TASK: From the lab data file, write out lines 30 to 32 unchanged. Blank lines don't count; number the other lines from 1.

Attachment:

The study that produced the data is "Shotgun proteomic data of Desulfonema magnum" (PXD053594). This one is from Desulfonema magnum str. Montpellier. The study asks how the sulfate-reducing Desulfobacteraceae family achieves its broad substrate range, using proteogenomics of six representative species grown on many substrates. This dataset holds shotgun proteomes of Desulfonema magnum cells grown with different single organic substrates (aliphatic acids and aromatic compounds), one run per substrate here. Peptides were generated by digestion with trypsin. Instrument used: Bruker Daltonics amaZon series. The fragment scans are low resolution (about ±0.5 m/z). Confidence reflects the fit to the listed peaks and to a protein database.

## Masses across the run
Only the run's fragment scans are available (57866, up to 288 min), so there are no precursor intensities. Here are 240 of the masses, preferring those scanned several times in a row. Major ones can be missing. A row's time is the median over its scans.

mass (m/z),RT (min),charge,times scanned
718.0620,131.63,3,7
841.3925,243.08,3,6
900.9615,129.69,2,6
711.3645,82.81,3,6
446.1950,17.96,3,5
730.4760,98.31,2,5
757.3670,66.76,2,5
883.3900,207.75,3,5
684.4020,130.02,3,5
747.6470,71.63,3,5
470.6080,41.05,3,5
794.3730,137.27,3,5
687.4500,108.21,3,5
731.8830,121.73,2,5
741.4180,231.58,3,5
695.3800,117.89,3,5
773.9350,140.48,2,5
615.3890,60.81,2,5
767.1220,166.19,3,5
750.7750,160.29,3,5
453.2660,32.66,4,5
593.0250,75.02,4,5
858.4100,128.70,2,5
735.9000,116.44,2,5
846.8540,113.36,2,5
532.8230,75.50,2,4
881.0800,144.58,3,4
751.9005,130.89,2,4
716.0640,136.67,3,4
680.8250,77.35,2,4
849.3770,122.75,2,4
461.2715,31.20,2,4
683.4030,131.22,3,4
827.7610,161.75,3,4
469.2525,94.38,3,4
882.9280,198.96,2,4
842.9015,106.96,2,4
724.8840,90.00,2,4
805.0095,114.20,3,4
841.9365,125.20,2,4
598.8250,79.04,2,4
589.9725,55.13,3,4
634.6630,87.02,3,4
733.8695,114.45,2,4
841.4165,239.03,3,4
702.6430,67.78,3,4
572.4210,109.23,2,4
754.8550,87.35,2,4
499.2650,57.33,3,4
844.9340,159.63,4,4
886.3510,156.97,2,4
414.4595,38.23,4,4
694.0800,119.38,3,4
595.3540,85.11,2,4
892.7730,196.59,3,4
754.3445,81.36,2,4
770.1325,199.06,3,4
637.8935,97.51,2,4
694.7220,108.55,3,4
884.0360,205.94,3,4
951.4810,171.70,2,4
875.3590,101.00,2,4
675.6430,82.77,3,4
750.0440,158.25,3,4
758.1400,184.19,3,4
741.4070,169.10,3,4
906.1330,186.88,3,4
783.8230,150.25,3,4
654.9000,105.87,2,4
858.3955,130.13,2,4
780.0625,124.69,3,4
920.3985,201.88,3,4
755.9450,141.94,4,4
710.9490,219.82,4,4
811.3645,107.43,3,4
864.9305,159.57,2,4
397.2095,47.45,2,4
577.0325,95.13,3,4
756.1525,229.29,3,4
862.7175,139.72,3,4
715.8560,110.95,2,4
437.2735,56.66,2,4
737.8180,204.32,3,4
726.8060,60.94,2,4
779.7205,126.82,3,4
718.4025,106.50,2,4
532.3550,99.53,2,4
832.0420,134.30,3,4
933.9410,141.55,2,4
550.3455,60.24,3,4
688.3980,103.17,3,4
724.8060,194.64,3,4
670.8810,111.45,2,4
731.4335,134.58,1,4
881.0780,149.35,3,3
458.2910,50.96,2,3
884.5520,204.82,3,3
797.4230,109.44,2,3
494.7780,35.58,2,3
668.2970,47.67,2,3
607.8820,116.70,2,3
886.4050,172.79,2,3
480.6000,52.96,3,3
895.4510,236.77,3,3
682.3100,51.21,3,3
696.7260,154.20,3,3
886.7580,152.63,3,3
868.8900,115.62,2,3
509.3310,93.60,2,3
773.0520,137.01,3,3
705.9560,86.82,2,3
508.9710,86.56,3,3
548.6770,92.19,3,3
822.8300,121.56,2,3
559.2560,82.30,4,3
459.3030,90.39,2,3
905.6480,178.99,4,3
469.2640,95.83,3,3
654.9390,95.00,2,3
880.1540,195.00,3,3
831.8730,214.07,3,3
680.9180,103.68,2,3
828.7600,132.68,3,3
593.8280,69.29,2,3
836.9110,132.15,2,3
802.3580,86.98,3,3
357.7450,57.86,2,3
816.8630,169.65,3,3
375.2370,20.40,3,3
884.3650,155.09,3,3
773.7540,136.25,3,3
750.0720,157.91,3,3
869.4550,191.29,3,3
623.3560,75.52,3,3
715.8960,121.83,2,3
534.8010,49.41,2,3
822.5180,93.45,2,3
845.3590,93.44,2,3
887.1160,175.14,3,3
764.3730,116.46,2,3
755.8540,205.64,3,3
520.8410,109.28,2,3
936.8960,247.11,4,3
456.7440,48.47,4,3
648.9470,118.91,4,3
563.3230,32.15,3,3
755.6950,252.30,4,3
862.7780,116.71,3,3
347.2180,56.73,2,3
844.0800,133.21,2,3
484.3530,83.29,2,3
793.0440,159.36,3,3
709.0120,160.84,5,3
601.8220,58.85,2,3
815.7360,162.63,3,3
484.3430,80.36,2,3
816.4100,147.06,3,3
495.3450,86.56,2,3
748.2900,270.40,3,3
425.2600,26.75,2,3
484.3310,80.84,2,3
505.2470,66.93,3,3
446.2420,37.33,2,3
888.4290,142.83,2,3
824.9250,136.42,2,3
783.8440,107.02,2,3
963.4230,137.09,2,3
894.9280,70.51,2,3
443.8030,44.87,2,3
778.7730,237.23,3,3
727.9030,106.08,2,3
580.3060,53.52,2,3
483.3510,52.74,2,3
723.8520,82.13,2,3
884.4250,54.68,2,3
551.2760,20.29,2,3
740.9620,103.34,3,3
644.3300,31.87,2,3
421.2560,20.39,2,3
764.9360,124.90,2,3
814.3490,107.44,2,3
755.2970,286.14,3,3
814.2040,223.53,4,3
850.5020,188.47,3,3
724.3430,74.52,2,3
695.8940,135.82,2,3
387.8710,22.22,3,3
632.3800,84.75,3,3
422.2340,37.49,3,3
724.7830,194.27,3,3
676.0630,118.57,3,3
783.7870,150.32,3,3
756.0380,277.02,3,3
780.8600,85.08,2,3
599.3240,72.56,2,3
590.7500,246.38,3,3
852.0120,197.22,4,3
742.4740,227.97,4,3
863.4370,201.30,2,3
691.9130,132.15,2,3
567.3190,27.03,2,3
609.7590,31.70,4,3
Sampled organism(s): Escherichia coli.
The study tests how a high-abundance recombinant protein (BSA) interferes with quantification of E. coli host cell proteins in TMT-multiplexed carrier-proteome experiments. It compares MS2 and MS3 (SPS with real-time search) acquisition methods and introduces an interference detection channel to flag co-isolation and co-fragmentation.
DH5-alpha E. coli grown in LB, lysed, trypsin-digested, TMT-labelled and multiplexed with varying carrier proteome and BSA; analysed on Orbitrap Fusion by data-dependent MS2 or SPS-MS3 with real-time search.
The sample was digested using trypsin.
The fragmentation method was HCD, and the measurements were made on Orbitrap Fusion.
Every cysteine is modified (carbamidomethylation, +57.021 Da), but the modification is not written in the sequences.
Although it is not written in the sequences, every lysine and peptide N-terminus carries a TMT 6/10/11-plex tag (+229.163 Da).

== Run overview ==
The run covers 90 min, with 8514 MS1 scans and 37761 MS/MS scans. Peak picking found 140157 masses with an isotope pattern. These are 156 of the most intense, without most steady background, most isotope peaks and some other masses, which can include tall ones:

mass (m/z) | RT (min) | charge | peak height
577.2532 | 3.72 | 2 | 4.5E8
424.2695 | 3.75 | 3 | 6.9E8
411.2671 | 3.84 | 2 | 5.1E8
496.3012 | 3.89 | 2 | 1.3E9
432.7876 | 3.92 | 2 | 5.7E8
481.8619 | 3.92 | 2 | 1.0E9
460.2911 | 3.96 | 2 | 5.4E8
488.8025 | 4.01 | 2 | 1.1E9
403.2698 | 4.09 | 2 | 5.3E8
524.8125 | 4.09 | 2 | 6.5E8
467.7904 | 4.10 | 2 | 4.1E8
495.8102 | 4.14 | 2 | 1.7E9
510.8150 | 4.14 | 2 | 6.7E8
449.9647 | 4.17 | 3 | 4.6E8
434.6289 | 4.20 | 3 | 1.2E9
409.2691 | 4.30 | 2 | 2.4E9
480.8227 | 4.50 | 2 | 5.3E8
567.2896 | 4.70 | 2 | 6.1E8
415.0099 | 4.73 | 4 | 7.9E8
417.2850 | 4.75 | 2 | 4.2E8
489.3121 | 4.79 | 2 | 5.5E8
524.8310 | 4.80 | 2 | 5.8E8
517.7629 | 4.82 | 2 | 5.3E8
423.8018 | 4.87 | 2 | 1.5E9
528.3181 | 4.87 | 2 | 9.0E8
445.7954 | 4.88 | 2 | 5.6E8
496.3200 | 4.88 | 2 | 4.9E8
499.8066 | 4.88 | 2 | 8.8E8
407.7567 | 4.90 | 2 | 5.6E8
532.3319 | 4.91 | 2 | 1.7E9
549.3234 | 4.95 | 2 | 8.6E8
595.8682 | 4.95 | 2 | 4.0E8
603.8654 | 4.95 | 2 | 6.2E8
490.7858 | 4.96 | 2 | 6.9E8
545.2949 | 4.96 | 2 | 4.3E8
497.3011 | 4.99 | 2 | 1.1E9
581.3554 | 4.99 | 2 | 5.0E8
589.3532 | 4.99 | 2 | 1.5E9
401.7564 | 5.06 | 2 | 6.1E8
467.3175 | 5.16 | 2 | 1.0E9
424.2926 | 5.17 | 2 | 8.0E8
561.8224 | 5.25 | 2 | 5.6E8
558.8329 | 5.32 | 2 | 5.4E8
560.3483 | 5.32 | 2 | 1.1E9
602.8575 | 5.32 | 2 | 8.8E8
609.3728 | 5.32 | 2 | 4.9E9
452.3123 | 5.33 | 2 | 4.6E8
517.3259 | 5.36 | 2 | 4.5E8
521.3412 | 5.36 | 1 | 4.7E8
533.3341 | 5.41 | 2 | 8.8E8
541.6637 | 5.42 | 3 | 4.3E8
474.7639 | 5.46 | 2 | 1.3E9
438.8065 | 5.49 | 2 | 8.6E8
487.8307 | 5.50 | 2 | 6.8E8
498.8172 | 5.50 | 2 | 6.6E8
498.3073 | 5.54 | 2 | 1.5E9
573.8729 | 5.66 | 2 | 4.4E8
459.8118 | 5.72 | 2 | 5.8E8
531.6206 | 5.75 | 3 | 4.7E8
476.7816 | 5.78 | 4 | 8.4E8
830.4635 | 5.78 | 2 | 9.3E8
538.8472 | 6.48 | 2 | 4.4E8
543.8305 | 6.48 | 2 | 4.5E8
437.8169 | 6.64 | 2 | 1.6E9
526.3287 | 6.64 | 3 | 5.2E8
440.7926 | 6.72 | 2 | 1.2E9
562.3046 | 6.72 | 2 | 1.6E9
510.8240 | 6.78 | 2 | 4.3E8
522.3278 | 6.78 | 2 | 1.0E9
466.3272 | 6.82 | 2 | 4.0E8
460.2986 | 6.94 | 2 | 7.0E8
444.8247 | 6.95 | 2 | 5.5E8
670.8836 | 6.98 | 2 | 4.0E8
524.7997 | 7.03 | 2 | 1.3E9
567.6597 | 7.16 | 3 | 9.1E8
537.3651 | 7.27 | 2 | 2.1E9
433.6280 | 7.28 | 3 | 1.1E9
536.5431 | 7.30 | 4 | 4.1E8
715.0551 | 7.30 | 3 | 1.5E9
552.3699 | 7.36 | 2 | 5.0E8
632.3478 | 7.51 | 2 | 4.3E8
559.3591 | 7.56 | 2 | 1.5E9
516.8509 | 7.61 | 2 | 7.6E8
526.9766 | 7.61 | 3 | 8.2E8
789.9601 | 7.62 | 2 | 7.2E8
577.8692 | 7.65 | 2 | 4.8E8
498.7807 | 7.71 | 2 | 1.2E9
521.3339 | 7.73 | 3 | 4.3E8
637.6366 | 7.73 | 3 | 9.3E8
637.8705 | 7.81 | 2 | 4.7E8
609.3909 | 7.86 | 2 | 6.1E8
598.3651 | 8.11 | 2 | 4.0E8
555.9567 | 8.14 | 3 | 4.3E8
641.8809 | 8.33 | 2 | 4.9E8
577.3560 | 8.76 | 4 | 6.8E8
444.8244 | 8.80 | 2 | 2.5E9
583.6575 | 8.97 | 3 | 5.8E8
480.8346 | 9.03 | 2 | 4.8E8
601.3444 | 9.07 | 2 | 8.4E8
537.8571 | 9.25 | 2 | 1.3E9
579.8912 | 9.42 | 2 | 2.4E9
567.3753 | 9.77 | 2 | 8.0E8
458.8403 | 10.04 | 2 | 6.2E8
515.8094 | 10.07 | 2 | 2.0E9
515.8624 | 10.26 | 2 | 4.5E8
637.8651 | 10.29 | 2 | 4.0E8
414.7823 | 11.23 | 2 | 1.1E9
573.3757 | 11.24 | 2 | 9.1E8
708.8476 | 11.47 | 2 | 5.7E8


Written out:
532.8230,75.50,2,4
881.0800,144.58,3,4
751.9005,130.89,2,4